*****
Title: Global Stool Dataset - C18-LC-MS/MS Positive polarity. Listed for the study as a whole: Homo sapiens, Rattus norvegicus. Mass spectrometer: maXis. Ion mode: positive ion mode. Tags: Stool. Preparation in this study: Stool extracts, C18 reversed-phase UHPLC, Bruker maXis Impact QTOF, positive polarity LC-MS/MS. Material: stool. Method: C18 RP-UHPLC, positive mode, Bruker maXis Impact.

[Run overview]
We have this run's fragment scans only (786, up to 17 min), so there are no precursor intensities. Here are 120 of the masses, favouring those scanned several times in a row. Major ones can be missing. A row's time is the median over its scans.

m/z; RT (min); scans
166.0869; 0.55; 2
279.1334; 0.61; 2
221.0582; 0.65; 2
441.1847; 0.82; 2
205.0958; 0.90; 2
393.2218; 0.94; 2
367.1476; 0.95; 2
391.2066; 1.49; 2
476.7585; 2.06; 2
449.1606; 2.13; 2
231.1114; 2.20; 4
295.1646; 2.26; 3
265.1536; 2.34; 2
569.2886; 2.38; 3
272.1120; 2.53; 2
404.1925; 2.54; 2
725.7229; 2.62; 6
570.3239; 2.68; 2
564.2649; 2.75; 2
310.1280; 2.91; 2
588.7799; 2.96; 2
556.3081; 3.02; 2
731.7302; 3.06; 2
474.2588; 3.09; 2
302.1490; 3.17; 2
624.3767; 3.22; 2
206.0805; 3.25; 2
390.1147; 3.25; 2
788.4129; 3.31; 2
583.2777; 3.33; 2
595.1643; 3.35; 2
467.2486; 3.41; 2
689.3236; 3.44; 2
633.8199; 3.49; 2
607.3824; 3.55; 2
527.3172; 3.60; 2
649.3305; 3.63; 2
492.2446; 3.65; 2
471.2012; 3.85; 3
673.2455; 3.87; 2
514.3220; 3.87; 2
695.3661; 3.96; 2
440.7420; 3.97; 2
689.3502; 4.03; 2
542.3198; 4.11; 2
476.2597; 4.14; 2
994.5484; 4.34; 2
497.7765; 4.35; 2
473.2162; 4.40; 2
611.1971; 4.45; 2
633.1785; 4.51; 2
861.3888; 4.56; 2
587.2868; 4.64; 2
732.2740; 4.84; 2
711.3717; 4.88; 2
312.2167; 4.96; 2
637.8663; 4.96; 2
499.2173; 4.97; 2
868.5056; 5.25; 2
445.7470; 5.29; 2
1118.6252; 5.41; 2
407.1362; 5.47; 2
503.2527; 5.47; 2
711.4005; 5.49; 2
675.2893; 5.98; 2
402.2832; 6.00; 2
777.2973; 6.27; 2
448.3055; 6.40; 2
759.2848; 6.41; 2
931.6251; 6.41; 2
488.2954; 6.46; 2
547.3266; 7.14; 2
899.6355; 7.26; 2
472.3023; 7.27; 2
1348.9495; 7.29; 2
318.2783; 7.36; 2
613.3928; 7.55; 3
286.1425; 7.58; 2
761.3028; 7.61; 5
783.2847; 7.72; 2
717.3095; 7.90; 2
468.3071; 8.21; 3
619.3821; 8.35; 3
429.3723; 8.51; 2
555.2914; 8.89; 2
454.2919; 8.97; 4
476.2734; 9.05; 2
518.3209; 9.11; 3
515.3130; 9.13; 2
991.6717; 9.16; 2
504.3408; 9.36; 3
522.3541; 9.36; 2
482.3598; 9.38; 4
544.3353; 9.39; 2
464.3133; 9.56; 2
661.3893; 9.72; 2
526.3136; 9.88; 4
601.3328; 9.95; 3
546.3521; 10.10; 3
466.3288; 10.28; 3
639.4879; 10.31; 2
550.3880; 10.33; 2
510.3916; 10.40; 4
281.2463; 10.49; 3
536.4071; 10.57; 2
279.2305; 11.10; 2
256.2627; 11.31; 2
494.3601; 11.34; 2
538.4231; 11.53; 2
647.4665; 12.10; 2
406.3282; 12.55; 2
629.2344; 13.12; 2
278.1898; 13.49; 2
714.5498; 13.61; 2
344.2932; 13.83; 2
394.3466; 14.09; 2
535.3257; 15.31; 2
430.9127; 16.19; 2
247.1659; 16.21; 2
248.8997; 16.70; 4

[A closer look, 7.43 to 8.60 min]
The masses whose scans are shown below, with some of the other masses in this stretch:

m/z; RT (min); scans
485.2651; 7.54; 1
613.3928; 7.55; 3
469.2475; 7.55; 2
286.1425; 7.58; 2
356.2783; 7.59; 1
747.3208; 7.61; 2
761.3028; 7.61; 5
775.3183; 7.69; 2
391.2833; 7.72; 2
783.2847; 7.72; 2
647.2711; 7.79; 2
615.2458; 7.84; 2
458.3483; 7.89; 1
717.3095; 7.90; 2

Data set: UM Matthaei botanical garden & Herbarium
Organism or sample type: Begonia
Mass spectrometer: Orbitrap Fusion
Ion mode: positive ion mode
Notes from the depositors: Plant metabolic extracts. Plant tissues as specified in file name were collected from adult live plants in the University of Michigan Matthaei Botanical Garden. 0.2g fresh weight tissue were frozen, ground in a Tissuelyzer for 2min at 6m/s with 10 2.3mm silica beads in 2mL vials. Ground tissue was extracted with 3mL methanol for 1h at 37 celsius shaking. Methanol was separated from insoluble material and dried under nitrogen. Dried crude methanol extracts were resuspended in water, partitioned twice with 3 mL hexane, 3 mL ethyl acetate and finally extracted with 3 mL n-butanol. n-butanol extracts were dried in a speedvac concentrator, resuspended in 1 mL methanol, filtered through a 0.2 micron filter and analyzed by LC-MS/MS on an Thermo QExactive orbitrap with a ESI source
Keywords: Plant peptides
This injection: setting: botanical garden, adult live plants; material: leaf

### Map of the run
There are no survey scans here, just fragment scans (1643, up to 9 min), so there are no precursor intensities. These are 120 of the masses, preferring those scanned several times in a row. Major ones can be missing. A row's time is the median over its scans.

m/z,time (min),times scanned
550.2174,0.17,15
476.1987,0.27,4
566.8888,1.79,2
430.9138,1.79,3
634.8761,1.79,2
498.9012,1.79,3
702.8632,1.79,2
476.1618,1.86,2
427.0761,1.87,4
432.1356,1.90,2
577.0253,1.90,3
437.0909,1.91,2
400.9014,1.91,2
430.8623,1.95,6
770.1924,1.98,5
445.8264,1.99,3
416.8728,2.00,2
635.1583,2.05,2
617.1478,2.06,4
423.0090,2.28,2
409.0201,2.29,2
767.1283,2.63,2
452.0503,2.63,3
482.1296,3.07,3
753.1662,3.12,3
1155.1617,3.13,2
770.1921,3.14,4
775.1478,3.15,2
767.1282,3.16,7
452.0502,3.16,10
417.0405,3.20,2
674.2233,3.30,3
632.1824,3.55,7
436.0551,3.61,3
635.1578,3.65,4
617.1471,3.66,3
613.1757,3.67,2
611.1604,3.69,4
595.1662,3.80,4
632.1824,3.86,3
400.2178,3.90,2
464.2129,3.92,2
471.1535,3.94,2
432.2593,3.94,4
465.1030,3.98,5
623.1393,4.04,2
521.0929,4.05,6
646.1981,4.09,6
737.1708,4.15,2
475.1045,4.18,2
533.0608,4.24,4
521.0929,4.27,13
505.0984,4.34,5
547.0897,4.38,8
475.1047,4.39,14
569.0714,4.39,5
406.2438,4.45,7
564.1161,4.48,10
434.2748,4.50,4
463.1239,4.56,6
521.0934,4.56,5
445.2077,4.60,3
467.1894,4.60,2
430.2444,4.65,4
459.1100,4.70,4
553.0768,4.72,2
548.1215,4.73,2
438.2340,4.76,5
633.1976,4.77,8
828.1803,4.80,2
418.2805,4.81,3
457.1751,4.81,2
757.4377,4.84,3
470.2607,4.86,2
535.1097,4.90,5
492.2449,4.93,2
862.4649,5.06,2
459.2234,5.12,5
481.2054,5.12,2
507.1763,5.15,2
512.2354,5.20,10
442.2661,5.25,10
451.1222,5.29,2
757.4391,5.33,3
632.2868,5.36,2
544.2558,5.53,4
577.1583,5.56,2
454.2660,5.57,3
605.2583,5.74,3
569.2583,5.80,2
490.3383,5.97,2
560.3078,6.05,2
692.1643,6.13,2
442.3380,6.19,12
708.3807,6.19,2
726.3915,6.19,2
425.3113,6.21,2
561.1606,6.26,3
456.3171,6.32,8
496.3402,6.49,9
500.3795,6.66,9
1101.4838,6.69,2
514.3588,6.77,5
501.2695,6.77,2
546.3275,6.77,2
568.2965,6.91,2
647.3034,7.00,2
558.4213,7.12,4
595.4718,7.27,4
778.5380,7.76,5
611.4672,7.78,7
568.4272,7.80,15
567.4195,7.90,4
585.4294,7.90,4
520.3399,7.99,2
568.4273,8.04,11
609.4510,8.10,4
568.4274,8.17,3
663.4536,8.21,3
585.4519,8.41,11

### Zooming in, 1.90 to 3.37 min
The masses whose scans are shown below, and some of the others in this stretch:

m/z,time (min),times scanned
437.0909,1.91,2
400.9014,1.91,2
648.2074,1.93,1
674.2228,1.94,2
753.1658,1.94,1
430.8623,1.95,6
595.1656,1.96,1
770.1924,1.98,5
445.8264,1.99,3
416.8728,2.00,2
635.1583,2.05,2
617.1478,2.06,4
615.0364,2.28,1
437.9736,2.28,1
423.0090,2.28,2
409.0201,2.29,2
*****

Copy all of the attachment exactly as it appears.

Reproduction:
Title: Global Stool Dataset - C18-LC-MS/MS Positive polarity. Listed for the study as a whole: Homo sapiens, Rattus norvegicus. Mass spectrometer: maXis. Ion mode: positive ion mode. Tags: Stool. Preparation in this study: Stool extracts, C18 reversed-phase UHPLC, Bruker maXis Impact QTOF, positive polarity LC-MS/MS. Material: stool. Method: C18 RP-UHPLC, positive mode, Bruker maXis Impact.

[Run overview]
We have this run's fragment scans only (786, up to 17 min), so there are no precursor intensities. Here are 120 of the masses, favouring those scanned several times in a row. Major ones can be missing. A row's time is the median over its scans.

m/z; RT (min); scans
166.0869; 0.55; 2
279.1334; 0.61; 2
221.0582; 0.65; 2
441.1847; 0.82; 2
205.0958; 0.90; 2
393.2218; 0.94; 2
367.1476; 0.95; 2
391.2066; 1.49; 2
476.7585; 2.06; 2
449.1606; 2.13; 2
231.1114; 2.20; 4
295.1646; 2.26; 3
265.1536; 2.34; 2
569.2886; 2.38; 3
272.1120; 2.53; 2
404.1925; 2.54; 2
725.7229; 2.62; 6
570.3239; 2.68; 2
564.2649; 2.75; 2
310.1280; 2.91; 2
588.7799; 2.96; 2
556.3081; 3.02; 2
731.7302; 3.06; 2
474.2588; 3.09; 2
302.1490; 3.17; 2
624.3767; 3.22; 2
206.0805; 3.25; 2
390.1147; 3.25; 2
788.4129; 3.31; 2
583.2777; 3.33; 2
595.1643; 3.35; 2
467.2486; 3.41; 2
689.3236; 3.44; 2
633.8199; 3.49; 2
607.3824; 3.55; 2
527.3172; 3.60; 2
649.3305; 3.63; 2
492.2446; 3.65; 2
471.2012; 3.85; 3
673.2455; 3.87; 2
514.3220; 3.87; 2
695.3661; 3.96; 2
440.7420; 3.97; 2
689.3502; 4.03; 2
542.3198; 4.11; 2
476.2597; 4.14; 2
994.5484; 4.34; 2
497.7765; 4.35; 2
473.2162; 4.40; 2
611.1971; 4.45; 2
633.1785; 4.51; 2
861.3888; 4.56; 2
587.2868; 4.64; 2
732.2740; 4.84; 2
711.3717; 4.88; 2
312.2167; 4.96; 2
637.8663; 4.96; 2
499.2173; 4.97; 2
868.5056; 5.25; 2
445.7470; 5.29; 2
1118.6252; 5.41; 2
407.1362; 5.47; 2
503.2527; 5.47; 2
711.4005; 5.49; 2
675.2893; 5.98; 2
402.2832; 6.00; 2
777.2973; 6.27; 2
448.3055; 6.40; 2
759.2848; 6.41; 2
931.6251; 6.41; 2
488.2954; 6.46; 2
547.3266; 7.14; 2
899.6355; 7.26; 2
472.3023; 7.27; 2
1348.9495; 7.29; 2
318.2783; 7.36; 2
613.3928; 7.55; 3
286.1425; 7.58; 2
761.3028; 7.61; 5
783.2847; 7.72; 2
717.3095; 7.90; 2
468.3071; 8.21; 3
619.3821; 8.35; 3
429.3723; 8.51; 2
555.2914; 8.89; 2
454.2919; 8.97; 4
476.2734; 9.05; 2
518.3209; 9.11; 3
515.3130; 9.13; 2
991.6717; 9.16; 2
504.3408; 9.36; 3
522.3541; 9.36; 2
482.3598; 9.38; 4
544.3353; 9.39; 2
464.3133; 9.56; 2
661.3893; 9.72; 2
526.3136; 9.88; 4
601.3328; 9.95; 3
546.3521; 10.10; 3
466.3288; 10.28; 3
639.4879; 10.31; 2
550.3880; 10.33; 2
510.3916; 10.40; 4
281.2463; 10.49; 3
536.4071; 10.57; 2
279.2305; 11.10; 2
256.2627; 11.31; 2
494.3601; 11.34; 2
538.4231; 11.53; 2
647.4665; 12.10; 2
406.3282; 12.55; 2
629.2344; 13.12; 2
278.1898; 13.49; 2
714.5498; 13.61; 2
344.2932; 13.83; 2
394.3466; 14.09; 2
535.3257; 15.31; 2
430.9127; 16.19; 2
247.1659; 16.21; 2
248.8997; 16.70; 4

[A closer look, 7.43 to 8.60 min]
The masses whose scans are shown below, with some of the other masses in this stretch:

m/z; RT (min); scans
485.2651; 7.54; 1
613.3928; 7.55; 3
469.2475; 7.55; 2
286.1425; 7.58; 2
356.2783; 7.59; 1
747.3208; 7.61; 2
761.3028; 7.61; 5
775.3183; 7.69; 2
391.2833; 7.72; 2
783.2847; 7.72; 2
647.2711; 7.79; 2
615.2458; 7.84; 2
458.3483; 7.89; 1
717.3095; 7.90; 2

Data set: UM Matthaei botanical garden & Herbarium
Organism or sample type: Begonia
Mass spectrometer: Orbitrap Fusion
Ion mode: positive ion mode
Notes from the depositors: Plant metabolic extracts. Plant tissues as specified in file name were collected from adult live plants in the University of Michigan Matthaei Botanical Garden. 0.2g fresh weight tissue were frozen, ground in a Tissuelyzer for 2min at 6m/s with 10 2.3mm silica beads in 2mL vials. Ground tissue was extracted with 3mL methanol for 1h at 37 celsius shaking. Methanol was separated from insoluble material and dried under nitrogen. Dried crude methanol extracts were resuspended in water, partitioned twice with 3 mL hexane, 3 mL ethyl acetate and finally extracted with 3 mL n-butanol. n-butanol extracts were dried in a speedvac concentrator, resuspended in 1 mL methanol, filtered through a 0.2 micron filter and analyzed by LC-MS/MS on an Thermo QExactive orbitrap with a ESI source
Keywords: Plant peptides
This injection: setting: botanical garden, adult live plants; material: leaf

### Map of the run
There are no survey scans here, just fragment scans (1643, up to 9 min), so there are no precursor intensities. These are 120 of the masses, preferring those scanned several times in a row. Major ones can be missing. A row's time is the median over its scans.

m/z,time (min),times scanned
550.2174,0.17,15
476.1987,0.27,4
566.8888,1.79,2
430.9138,1.79,3
634.8761,1.79,2
498.9012,1.79,3
702.8632,1.79,2
476.1618,1.86,2
427.0761,1.87,4
432.1356,1.90,2
577.0253,1.90,3
437.0909,1.91,2
400.9014,1.91,2
430.8623,1.95,6
770.1924,1.98,5
445.8264,1.99,3
416.8728,2.00,2
635.1583,2.05,2
617.1478,2.06,4
423.0090,2.28,2
409.0201,2.29,2
767.1283,2.63,2
452.0503,2.63,3
482.1296,3.07,3
753.1662,3.12,3
1155.1617,3.13,2
770.1921,3.14,4
775.1478,3.15,2
767.1282,3.16,7
452.0502,3.16,10
417.0405,3.20,2
674.2233,3.30,3
632.1824,3.55,7
436.0551,3.61,3
635.1578,3.65,4
617.1471,3.66,3
613.1757,3.67,2
611.1604,3.69,4
595.1662,3.80,4
632.1824,3.86,3
400.2178,3.90,2
464.2129,3.92,2
471.1535,3.94,2
432.2593,3.94,4
465.1030,3.98,5
623.1393,4.04,2
521.0929,4.05,6
646.1981,4.09,6
737.1708,4.15,2
475.1045,4.18,2
533.0608,4.24,4
521.0929,4.27,13
505.0984,4.34,5
547.0897,4.38,8
475.1047,4.39,14
569.0714,4.39,5
406.2438,4.45,7
564.1161,4.48,10
434.2748,4.50,4
463.1239,4.56,6
521.0934,4.56,5
445.2077,4.60,3
467.1894,4.60,2
430.2444,4.65,4
459.1100,4.70,4
553.0768,4.72,2
548.1215,4.73,2
438.2340,4.76,5
633.1976,4.77,8
828.1803,4.80,2
418.2805,4.81,3
457.1751,4.81,2
757.4377,4.84,3
470.2607,4.86,2
535.1097,4.90,5
492.2449,4.93,2
862.4649,5.06,2
459.2234,5.12,5
481.2054,5.12,2
507.1763,5.15,2
512.2354,5.20,10
442.2661,5.25,10
451.1222,5.29,2
757.4391,5.33,3
632.2868,5.36,2
544.2558,5.53,4
577.1583,5.56,2
454.2660,5.57,3
605.2583,5.74,3
569.2583,5.80,2
490.3383,5.97,2
560.3078,6.05,2
692.1643,6.13,2
442.3380,6.19,12
708.3807,6.19,2
726.3915,6.19,2
425.3113,6.21,2
561.1606,6.26,3
456.3171,6.32,8
496.3402,6.49,9
500.3795,6.66,9
1101.4838,6.69,2
514.3588,6.77,5
501.2695,6.77,2
546.3275,6.77,2
568.2965,6.91,2
647.3034,7.00,2
558.4213,7.12,4
595.4718,7.27,4
778.5380,7.76,5
611.4672,7.78,7
568.4272,7.80,15
567.4195,7.90,4
585.4294,7.90,4
520.3399,7.99,2
568.4273,8.04,11
609.4510,8.10,4
568.4274,8.17,3
663.4536,8.21,3
585.4519,8.41,11

### Zooming in, 1.90 to 3.37 min
The masses whose scans are shown below, and some of the others in this stretch:

m/z,time (min),times scanned
437.0909,1.91,2
400.9014,1.91,2
648.2074,1.93,1
674.2228,1.94,2
753.1658,1.94,1
430.8623,1.95,6
595.1656,1.96,1
770.1924,1.98,5
445.8264,1.99,3
416.8728,2.00,2
635.1583,2.05,2
617.1478,2.06,4
615.0364,2.28,1
437.9736,2.28,1
423.0090,2.28,2
409.0201,2.29,2